Cycle Pembrokeshire

|Name like '%Wizo Trail%'|Route like '%Wizo Trail%'

Wizo Trail


    The Trail meanders through part of the central area of Pembrokeshire once controlled by Wizo, the Flemish chieftain and fierce warrior who was the feudal baron of many of the large estates in the area, including those where Picton Castle now stands. He built the castle at Wiston, which he made his home, and founded the nearby church.

    The Trail takes you to 3 castles as well as a number of other interesting buildings of antiquity. You are also able to visit extensive gardens, some pretty waterside locations and even a local craft ale brewery


    Fact file



    A longish trail dedicated to Wizo the Fleming. The ride may take you most of the day if you stop to explore some of the many points of interest along the way. Magnificent sites you will see include castles, churches, gardens, pretty villages and the foreshore of the Eastern Cleddau River. A packed lunch and a drink is recommended

    Grade: Active 


    26  miles (42km)


    5  hours plus additional time for stops


    County Hall, Haverfordwest (Grid Ref SM956155, Sat Nav SA61 1TP). County Hall can be seen from Salutation Square Roundabout, Haverfordwest and the entrance is signed. The car park is available (free) for users of the Trail at weekends. Other nearby car parks are available on weekdays (charges apply) and all have cycle paths (on the  road side) that connect to the start of the Trail

    Nearest Station

    Haverfordwest  1/4 mile (a cycle path leads to the start of the Trail)


    The first 21/2 miles is mostly on a traffic free path. Apart from a short  section of bridleway at Llawhaden, the remainder of the Trail (apart from the very end) is on quiet rural lanes. Some main road crossings  are necessary which will require care, particularly if you have younger or less confident riders in your group. One of the crossings is on a section of the A40 where the national 60 mph speed limit applies. Advice on the safest way of crossing at this point is given in the Trail Directions. Gradients are generally shallow with some local undulations. There are uphill sections on the approach to Wiston and  another on the approach to Plain Dealings. Neither of these should provide a problem to anyone used to cycling. The bridleway at Llawhaden has an uneven surface and is very steep so a dismount and push is recommended for all but the super fit riding mountain bikes


    Total climb (sum of all uphill sections) - 520 metres


    Haverfordwest and Picton Castle


    Haverfordwest Bus Station (end of multi-storey car park) and Picton Castle (when open)


    Trail Directions (distances in miles)

    0.0 Start. Turn left out of County Hall following the cycle path. Cross on the traffic lights to the path fronting the County Hotel. Cross the next junction and continue over a number of other crossings following the red surfaced path. Once through two short subways (ignore the right turn in the first) turn right and climb the ramp adjacent to the road. Follow the path to the top of the hill and cross the access into the retail park. Cross the road at the traffic lights just before the hospital entrance then continue on the path. Bear right just beyond the entrance into the Springfield Retail Park (opposite) and continue straight on where the path joins a minor road. Shortly after you rejoin a cycle path leading immediately to a road crossing. Cross this road with great care and continue on the cycle path (bearing right at the roundabout) until you get to another road crossing opposite a car sales centre. After crossing, turn right and follow the path for about 1/mile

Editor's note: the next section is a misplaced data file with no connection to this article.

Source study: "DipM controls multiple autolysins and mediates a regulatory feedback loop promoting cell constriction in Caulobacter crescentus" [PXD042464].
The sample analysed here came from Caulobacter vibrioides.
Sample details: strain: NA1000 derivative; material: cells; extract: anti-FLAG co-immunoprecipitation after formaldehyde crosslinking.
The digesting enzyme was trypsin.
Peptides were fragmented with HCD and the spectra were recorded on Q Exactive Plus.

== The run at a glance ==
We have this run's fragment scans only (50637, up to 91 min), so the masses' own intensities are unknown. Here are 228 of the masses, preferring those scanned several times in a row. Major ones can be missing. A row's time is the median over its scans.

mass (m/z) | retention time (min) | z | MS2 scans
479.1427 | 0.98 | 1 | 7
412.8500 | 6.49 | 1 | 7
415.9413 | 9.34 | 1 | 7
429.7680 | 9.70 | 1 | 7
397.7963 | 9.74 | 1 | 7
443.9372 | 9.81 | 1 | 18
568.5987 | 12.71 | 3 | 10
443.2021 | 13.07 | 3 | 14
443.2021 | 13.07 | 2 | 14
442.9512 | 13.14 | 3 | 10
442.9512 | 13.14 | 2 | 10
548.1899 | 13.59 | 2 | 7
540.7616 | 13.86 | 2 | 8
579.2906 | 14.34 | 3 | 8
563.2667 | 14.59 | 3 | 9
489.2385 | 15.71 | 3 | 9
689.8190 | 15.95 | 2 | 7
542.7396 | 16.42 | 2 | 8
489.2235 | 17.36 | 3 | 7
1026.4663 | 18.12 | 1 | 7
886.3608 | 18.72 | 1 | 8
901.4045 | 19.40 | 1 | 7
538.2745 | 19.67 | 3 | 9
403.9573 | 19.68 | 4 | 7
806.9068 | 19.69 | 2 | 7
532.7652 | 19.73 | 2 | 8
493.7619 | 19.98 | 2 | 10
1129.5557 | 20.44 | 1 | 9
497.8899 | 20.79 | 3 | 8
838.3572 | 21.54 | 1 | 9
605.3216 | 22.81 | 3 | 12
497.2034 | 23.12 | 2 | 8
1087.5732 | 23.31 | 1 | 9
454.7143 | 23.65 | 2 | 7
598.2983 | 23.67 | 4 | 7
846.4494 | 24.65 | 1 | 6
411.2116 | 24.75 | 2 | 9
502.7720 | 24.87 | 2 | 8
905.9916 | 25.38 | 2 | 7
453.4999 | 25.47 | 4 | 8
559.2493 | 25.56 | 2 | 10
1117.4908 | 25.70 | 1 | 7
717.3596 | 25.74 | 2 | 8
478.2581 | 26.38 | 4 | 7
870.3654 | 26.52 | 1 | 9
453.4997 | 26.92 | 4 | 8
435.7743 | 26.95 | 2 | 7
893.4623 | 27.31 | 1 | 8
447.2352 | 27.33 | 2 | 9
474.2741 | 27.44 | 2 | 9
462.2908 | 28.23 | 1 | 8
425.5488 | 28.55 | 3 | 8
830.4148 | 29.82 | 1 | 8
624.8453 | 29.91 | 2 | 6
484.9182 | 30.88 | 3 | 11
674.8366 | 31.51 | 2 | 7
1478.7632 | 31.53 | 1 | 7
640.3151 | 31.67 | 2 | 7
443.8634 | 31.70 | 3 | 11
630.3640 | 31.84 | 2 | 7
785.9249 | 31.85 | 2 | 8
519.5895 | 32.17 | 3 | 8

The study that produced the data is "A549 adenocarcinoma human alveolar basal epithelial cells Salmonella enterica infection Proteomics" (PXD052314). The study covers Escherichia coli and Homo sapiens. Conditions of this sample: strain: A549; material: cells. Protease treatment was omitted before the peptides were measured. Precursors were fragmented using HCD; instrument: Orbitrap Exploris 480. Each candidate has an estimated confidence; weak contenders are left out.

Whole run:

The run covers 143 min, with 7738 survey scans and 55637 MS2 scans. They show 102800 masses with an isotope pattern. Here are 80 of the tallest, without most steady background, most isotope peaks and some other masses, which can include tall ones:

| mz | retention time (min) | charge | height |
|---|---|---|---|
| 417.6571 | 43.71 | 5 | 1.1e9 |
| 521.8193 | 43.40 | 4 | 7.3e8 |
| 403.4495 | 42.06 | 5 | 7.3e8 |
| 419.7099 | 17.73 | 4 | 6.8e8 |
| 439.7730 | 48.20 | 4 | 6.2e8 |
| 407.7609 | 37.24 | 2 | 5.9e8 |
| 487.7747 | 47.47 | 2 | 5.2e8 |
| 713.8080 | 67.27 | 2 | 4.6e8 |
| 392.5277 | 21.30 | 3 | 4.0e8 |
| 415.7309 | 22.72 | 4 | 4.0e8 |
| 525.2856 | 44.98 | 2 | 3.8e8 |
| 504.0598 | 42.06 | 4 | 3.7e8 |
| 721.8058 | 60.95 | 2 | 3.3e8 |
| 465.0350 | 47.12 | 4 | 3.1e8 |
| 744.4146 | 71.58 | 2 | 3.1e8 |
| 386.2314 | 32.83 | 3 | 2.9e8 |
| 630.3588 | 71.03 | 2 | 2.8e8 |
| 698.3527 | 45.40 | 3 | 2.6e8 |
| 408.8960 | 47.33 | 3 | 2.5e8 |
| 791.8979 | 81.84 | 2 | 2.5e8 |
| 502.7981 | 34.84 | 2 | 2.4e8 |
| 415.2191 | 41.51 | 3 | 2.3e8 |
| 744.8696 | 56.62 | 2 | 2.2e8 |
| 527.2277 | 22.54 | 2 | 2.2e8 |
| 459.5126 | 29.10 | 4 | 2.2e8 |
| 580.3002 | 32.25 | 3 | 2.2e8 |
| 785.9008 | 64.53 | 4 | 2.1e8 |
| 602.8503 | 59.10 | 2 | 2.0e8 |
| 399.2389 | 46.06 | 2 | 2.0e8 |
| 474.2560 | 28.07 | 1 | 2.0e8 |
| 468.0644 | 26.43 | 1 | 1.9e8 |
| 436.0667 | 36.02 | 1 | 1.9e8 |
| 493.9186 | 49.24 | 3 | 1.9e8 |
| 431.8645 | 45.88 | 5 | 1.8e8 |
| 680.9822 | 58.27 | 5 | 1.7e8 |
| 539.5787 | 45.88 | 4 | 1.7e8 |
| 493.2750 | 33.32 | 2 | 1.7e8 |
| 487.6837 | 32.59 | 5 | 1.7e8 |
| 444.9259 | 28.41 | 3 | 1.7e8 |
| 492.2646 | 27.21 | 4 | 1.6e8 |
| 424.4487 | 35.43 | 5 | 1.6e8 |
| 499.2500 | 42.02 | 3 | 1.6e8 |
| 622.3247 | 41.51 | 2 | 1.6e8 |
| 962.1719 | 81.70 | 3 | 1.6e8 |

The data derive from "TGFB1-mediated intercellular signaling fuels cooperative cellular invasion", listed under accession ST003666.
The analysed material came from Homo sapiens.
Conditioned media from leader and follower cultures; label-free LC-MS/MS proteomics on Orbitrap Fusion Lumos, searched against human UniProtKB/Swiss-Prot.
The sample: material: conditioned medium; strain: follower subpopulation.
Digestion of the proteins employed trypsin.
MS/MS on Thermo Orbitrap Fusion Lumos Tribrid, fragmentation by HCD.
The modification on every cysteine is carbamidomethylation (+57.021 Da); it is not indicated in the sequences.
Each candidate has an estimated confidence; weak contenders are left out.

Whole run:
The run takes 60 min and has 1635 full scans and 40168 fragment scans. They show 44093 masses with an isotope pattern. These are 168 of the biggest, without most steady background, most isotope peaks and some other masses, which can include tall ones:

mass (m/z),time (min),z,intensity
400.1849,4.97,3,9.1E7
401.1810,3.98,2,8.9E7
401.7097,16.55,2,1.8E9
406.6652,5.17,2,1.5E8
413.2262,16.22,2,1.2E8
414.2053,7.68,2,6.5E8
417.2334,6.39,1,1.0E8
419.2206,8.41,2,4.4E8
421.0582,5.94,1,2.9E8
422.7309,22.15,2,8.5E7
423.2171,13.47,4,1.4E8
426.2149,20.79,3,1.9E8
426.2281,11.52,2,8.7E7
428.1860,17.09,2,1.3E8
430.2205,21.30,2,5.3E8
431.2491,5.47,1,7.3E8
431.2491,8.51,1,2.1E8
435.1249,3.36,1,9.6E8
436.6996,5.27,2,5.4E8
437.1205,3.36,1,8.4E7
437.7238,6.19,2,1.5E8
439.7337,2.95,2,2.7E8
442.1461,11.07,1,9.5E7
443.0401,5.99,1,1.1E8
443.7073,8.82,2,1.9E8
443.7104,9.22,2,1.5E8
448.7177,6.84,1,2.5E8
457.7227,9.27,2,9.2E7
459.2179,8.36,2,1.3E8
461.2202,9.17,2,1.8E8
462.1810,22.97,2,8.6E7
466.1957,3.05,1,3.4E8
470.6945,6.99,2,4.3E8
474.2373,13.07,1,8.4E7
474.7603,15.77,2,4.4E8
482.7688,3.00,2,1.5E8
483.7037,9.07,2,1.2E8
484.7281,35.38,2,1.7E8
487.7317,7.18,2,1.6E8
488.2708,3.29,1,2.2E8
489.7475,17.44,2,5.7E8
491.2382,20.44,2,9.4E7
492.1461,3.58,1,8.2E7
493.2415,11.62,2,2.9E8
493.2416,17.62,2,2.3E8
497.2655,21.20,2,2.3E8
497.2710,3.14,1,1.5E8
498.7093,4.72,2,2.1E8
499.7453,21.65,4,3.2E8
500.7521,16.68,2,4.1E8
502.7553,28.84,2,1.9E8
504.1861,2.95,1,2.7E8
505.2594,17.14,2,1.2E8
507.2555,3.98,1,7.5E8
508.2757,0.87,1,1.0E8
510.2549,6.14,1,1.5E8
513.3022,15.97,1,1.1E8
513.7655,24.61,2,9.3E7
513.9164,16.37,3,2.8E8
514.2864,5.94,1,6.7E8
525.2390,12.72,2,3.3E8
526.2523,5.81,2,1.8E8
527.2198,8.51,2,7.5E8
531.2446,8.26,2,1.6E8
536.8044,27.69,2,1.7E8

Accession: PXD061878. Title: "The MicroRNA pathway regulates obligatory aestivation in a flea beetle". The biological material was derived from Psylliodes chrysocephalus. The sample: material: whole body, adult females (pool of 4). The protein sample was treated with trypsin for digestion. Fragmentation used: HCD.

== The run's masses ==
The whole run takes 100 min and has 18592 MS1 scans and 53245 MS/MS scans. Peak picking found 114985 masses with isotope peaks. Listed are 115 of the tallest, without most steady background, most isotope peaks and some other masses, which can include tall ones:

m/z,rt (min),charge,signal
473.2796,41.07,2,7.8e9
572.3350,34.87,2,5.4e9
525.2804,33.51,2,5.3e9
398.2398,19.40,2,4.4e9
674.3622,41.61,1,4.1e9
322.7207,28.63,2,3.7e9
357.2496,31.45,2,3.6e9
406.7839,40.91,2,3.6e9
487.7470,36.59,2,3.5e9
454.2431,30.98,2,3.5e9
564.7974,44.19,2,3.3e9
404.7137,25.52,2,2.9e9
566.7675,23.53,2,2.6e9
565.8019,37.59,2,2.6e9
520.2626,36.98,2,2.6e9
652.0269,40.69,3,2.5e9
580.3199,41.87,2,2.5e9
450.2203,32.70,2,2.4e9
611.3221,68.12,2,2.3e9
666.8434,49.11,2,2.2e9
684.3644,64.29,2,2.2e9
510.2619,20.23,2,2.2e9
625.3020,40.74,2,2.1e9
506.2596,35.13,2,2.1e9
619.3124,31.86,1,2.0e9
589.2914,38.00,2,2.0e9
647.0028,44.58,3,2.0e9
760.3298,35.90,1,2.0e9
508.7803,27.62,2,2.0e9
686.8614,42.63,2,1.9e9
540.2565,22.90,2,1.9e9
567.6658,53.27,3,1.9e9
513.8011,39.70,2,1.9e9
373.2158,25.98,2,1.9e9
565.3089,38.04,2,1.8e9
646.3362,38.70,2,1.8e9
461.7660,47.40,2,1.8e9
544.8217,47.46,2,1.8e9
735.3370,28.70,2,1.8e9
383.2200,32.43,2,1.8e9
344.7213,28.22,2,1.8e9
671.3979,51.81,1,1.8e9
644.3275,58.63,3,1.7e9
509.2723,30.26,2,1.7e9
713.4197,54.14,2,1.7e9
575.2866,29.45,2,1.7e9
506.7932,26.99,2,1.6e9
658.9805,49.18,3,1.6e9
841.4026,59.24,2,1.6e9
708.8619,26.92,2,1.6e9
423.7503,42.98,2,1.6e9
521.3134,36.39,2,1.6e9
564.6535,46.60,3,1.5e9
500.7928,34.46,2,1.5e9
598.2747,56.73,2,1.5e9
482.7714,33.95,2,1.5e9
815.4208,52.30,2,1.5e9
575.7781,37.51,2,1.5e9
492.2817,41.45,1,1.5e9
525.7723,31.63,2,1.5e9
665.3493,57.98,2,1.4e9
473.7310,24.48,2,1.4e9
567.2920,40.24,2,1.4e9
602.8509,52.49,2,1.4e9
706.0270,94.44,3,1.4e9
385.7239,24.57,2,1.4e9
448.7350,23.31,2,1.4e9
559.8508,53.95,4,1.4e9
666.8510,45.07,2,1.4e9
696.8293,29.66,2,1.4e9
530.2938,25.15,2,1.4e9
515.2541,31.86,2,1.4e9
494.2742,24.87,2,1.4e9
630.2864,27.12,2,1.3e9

1.9 Turn right into a lane signed No Through Road ‘Except for Cycles’ and continue on this lane through 2 sets of bollards which prevent access for motorised vehicles

    2.5 At the ‘T’ junction with the B4329 road turn left. Take first right (after about 1/mile) into Cross Lane, then right again at the next ‘T’ junction, then first left into Dingle Lane after about 150 yards

    3.4 Cross the railway level crossing and continue on the lane for about 3 miles until you get to the village of Wiston. This lane is generally uphill. Gradients are not too severe and there are distant countryside views on both sides of the road

    6.6 Pull in to the parking area alongside the red telephone kiosk at Wiston. Cycle stands are available for you to walk to the church alongside the stands and the castle opposite. Both are worth a visit, then afterwards carry on along the lane and turn left at the ‘T’ junction. Cycle up past a pretty little pond on the left and turn right at   the first junction a little further up the hill. Continue on this road on this mainly downhill road for nearly 2 miles enjoying distant views of the Preseli Mountains to the left

    8.9 Turn right at ‘T’ junction following sign for Llawhaden, then after a mainly uphill mile you arrive at the tiny unsigned hamlet of Plain Dealings where you need to turn left at the ‘T’ junction. However if time allows, a quick visit may be made to the Caffle Craft Ale Brewery at the old school which is about 200 yards to the right from the junction. Contact the brewery beforehand if you’re interested in paying a visit or taking a guided tour (Caffle Brewery for contact details). Having turned left at the above junction, take the first right (after nearly a mile) by Sycamore Ranch

    12.0 After a steep downhill section you arrive at a farm fishery and resort on your left. This is well worth a visit with its very attractive landscaped lakes